2. Track projects and related tasks.
  3. Follow tasks through Dynamic Emails.
  4. Track order delivery status and send updates to customers.
  5. Assist retail companies in managing customer inquiries and curbside pick ups.
  6. Track business expenses and organize them by client.
  7. Employees to review and acknowledge the company policies and protocols for safety in the organization.
  8. Shared announcements & resources with a mobile team.
  9. Review employee requests directly from a mail.
  10. Report work site incidents and notify team members with reports.
  11. Produce quotes and proposals.
  12. Employee onboarding filter for specific roles.
  13. Log employee COVID and other health documents.
  14. Employee timesheet log with historical calendar.

What is important to take away from this list is not the specific examples. Each company has different requirements and different business processes to be automated. However, the purpose is to demonstrate the variety of cases and to think how such NCDPs can help redesign a business process. This list also makes no mention of how machine learning can further help, and how combining automation and machine learning can further increase the possibilities.

Self-service a good idea?

From the read above, it is clear that the above-mentioned tools can be used by anyone. However, is it a good idea to allow for self-service platforms? Because anyone can say: “Yes, I can do it myself, and I do not need to wait, I do not need anyone else to teach me how to proceed. This is the end of the long lasting battle with the IT department”. In theory, this is true, because this is the essence of such tools. However the reality can often be different.

Fig. 2: Self-Service (link)

What are the steps if someone decides to build solutions using the self-service platform? There are some questions and considerations that developers should take into account before development.


  • How complex is the process I am trying to resolve?

Let’s not forget no-code platform requires no coding experience, meaning the extent of flexibility in development is defined by the platform vendor itself. Taking this into account, it is important to have a clear understanding of the scope and requirements, in other words, do they fit within the boundaries of the particular tool that will be chosen. The citizen developer should know his/her options if a particular “building block” is not offered within the platform. Because at the end you go from ‘what do I want to build’ to ‘what can I build’.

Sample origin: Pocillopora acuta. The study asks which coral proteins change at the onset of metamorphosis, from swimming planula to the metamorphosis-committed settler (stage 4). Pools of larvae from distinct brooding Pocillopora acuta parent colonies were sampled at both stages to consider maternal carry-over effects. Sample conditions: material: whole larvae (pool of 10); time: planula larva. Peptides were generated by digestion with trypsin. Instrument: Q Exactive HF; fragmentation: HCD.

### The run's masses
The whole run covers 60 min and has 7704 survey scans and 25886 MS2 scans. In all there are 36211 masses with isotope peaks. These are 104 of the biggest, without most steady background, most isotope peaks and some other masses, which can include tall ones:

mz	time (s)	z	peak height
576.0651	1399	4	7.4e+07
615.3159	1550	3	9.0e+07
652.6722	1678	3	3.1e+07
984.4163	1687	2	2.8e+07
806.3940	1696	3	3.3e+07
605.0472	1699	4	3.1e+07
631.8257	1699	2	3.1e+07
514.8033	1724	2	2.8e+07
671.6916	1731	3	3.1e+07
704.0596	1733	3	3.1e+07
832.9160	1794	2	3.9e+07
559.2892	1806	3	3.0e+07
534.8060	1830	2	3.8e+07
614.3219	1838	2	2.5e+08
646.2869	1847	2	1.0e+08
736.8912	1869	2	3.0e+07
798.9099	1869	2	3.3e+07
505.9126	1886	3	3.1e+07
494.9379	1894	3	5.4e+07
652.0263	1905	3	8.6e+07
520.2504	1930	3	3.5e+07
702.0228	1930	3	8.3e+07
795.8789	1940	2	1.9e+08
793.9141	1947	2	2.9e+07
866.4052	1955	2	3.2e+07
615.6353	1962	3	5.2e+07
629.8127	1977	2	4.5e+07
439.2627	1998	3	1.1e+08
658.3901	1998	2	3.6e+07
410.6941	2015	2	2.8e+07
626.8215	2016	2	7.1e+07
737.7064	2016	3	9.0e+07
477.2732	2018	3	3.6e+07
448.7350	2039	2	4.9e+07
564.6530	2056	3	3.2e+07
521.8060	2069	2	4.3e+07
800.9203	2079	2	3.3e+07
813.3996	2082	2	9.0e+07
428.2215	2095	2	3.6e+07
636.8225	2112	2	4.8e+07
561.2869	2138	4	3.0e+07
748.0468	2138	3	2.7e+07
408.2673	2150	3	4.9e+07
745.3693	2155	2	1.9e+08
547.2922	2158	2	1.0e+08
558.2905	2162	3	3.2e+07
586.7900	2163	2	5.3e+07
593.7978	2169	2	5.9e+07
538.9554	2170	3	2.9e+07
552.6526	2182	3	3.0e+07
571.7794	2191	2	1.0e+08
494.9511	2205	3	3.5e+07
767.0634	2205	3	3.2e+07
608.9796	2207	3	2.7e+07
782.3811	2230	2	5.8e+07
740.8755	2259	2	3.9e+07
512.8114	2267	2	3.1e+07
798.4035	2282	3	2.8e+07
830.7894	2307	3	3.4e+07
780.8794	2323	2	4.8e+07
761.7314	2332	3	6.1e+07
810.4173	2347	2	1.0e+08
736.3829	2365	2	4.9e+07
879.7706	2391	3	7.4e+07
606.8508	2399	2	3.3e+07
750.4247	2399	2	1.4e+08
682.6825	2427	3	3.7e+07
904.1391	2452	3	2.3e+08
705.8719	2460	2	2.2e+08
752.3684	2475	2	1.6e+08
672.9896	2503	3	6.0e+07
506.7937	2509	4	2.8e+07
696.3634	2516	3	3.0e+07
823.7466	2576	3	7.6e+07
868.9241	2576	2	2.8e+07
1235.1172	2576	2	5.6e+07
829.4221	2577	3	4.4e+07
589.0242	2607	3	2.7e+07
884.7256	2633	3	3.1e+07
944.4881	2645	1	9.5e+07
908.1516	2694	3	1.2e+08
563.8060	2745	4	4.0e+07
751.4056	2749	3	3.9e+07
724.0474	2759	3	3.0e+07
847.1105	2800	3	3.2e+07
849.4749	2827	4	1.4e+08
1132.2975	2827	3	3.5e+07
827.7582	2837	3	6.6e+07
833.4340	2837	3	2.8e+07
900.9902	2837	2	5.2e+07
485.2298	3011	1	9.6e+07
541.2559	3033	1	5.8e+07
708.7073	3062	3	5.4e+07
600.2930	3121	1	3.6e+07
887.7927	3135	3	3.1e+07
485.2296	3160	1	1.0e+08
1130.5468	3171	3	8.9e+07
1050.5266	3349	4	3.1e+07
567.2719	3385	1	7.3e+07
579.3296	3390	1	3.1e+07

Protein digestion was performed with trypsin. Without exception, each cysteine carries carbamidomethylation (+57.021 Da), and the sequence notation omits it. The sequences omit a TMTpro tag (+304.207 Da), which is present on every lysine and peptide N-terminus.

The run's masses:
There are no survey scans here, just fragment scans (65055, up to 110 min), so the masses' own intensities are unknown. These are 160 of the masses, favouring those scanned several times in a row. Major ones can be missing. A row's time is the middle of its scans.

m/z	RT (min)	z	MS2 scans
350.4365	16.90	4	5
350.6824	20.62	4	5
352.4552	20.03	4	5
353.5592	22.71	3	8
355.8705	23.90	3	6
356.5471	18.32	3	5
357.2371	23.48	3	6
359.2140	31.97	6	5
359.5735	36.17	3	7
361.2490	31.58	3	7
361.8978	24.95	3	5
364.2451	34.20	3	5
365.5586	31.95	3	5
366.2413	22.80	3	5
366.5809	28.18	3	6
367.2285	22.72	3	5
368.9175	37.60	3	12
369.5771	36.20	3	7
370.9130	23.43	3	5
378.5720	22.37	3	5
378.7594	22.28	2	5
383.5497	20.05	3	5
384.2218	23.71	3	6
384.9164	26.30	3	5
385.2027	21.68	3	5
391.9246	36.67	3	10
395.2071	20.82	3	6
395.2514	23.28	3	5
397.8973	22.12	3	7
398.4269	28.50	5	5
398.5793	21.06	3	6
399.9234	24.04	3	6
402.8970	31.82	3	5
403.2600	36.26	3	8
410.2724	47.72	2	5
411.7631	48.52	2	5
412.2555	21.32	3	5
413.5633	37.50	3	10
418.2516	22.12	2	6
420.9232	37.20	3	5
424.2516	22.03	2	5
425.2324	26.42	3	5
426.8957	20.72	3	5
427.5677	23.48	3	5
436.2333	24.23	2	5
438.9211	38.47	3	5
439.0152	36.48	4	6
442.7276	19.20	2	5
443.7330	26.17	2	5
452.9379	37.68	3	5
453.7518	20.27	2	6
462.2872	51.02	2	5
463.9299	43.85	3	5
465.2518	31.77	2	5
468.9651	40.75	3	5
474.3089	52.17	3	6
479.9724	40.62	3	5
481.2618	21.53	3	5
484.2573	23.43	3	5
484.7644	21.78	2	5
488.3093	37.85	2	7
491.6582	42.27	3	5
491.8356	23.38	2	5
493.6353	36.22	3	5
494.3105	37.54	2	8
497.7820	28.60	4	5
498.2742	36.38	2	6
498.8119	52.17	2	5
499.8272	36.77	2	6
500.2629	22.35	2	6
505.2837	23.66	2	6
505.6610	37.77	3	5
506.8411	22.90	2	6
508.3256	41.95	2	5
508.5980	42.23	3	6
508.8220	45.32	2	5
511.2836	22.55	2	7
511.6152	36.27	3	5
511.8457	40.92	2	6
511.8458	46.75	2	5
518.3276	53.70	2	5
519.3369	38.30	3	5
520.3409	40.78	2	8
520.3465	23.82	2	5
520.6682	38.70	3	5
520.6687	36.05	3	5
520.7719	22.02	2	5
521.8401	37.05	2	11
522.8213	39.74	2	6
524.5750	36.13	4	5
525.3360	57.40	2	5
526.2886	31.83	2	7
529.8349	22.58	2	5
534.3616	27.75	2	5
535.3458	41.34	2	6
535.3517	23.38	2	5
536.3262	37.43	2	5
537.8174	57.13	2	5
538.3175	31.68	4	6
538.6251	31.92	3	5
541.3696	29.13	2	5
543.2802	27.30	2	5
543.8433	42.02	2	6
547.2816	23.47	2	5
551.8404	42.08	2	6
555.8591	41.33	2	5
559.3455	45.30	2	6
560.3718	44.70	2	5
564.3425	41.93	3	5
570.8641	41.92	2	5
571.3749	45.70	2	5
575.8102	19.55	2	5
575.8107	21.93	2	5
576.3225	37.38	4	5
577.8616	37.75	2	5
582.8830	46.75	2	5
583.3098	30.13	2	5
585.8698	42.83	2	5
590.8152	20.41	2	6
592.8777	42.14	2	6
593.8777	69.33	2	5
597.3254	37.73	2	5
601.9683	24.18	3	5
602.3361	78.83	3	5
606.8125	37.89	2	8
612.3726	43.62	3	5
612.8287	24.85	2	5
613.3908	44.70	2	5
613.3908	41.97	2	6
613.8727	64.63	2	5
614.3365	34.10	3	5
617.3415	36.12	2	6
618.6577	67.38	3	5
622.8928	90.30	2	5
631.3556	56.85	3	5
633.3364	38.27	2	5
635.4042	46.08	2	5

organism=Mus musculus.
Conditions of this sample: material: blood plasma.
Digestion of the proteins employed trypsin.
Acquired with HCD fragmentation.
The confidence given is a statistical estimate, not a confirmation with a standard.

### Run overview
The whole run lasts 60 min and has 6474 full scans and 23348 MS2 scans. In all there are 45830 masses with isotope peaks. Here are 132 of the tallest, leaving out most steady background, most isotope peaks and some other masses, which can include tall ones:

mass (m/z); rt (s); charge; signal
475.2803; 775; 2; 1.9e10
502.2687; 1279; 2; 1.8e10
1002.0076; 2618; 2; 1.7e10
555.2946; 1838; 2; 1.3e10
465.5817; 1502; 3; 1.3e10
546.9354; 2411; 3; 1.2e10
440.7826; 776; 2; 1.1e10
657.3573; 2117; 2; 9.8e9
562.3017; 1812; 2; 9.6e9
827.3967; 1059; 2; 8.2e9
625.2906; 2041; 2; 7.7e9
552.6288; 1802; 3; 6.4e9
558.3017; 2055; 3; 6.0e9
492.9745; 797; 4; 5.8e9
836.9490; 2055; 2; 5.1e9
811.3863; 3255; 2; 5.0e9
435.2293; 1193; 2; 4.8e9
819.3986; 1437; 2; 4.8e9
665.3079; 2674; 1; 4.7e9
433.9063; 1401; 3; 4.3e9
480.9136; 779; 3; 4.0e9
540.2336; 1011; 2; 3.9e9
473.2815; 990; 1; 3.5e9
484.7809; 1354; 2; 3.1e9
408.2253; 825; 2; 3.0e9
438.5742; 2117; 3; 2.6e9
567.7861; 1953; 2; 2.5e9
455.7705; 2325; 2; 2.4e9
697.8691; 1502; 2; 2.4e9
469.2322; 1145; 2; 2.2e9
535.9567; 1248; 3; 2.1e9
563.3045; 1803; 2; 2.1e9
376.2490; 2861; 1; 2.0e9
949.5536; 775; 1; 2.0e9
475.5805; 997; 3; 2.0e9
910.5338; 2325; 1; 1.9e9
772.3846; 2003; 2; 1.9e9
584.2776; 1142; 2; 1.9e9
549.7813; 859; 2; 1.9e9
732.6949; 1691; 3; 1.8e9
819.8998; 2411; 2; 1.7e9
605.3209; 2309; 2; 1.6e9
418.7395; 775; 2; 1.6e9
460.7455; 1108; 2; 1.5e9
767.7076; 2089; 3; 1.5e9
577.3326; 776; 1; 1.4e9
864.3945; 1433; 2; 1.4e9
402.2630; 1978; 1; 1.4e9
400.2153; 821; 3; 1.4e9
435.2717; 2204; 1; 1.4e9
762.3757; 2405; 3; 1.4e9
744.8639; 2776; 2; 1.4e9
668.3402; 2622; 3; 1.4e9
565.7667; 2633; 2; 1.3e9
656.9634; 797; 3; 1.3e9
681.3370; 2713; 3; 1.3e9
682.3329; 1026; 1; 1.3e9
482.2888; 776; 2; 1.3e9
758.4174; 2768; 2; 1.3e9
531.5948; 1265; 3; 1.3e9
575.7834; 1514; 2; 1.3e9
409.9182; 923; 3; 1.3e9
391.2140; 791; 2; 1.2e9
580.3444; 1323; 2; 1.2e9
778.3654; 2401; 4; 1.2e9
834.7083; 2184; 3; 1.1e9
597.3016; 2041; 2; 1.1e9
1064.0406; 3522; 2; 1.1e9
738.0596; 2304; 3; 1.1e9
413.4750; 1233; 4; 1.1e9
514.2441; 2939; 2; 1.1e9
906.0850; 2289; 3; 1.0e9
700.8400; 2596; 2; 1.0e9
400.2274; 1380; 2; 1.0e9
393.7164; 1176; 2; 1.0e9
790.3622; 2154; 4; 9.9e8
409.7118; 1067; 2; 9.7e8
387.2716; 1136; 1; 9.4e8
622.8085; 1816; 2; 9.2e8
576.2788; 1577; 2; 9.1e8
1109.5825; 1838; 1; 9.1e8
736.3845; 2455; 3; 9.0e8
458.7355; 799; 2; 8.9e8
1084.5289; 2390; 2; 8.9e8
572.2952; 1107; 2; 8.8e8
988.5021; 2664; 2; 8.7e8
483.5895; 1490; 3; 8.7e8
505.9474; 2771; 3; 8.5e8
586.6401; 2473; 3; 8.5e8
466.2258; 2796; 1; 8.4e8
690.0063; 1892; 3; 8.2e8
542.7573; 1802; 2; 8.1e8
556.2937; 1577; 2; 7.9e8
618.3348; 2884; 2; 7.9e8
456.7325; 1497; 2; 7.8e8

• How many people rely on the app?

Often, a business process does not only involve a single person, and NCDPs make it easy to share an app across multiple users. One should always consider how this would also affect other people’s way of working? If an app has to be shared, it is necessary to take time during development to align on the expectations and usability. Make sure there are owners with the correct administrative rights.

  • Once deployed, how are my app(s) managed?

If anyone starts using such tools, there is a good chance that it is for a long term commitment. However, how is the lifecycle of an app being maintained? What if the app developer retires or leaves the company, how does this affect the future of the business process? There is no more an IT department that is here to maintain and help if anything fails. The app developer becomes its own IT department.

What if everybody starts creating many apps? Should everything become more centralised? App management becomes further important if many are being created and numerous people rely on them as mentioned in the point above.

  • What are the limitations of out of the box machine learning models?

Out of the box machine learning (ML) capabilities are great because it allows anyone to easily start using such techniques. However, they can have their limits.

Let’s take the example of OCR. A person needs the app to extract some information from a document. What do you do if the available out of the box OCR technology is not able to detect what you want? How do you proceed further? Should you start using a different one? Can it be integrated in the app being developed?

  • How trustworthy is the machine learning model that is being developed?

For some of the machine learning tasks, model validation is required by an expert. As training a machine learning model becomes more and more accessible to citizen developers, less verification is done on their validity. For example, if a model starts making a lot of wrong predictions, what could be the consequences on a business?


The purpose of this article was really to give a light introduction to NDCPs and to highlight the feasibility of using such platforms as self-service. You can consider using NCDPs if you keep in mind that there are many parameters to be taken into account before business processes can be effectively automated. In other words:
1) NCDPs might not be the one-size-fits all, ultimate answer to your business needs.
2) NCDPs are not necessarily always easy to implement/apply.
3) There is no guarantee that you will get similar results as you would with a team of technical experts.

If you have made it this far then congratulations. As an attentive reader, you saw that we did not mention any names of NCDPs, but if you’re interested, below are a few examples to get you going.

Featured image via kissflow.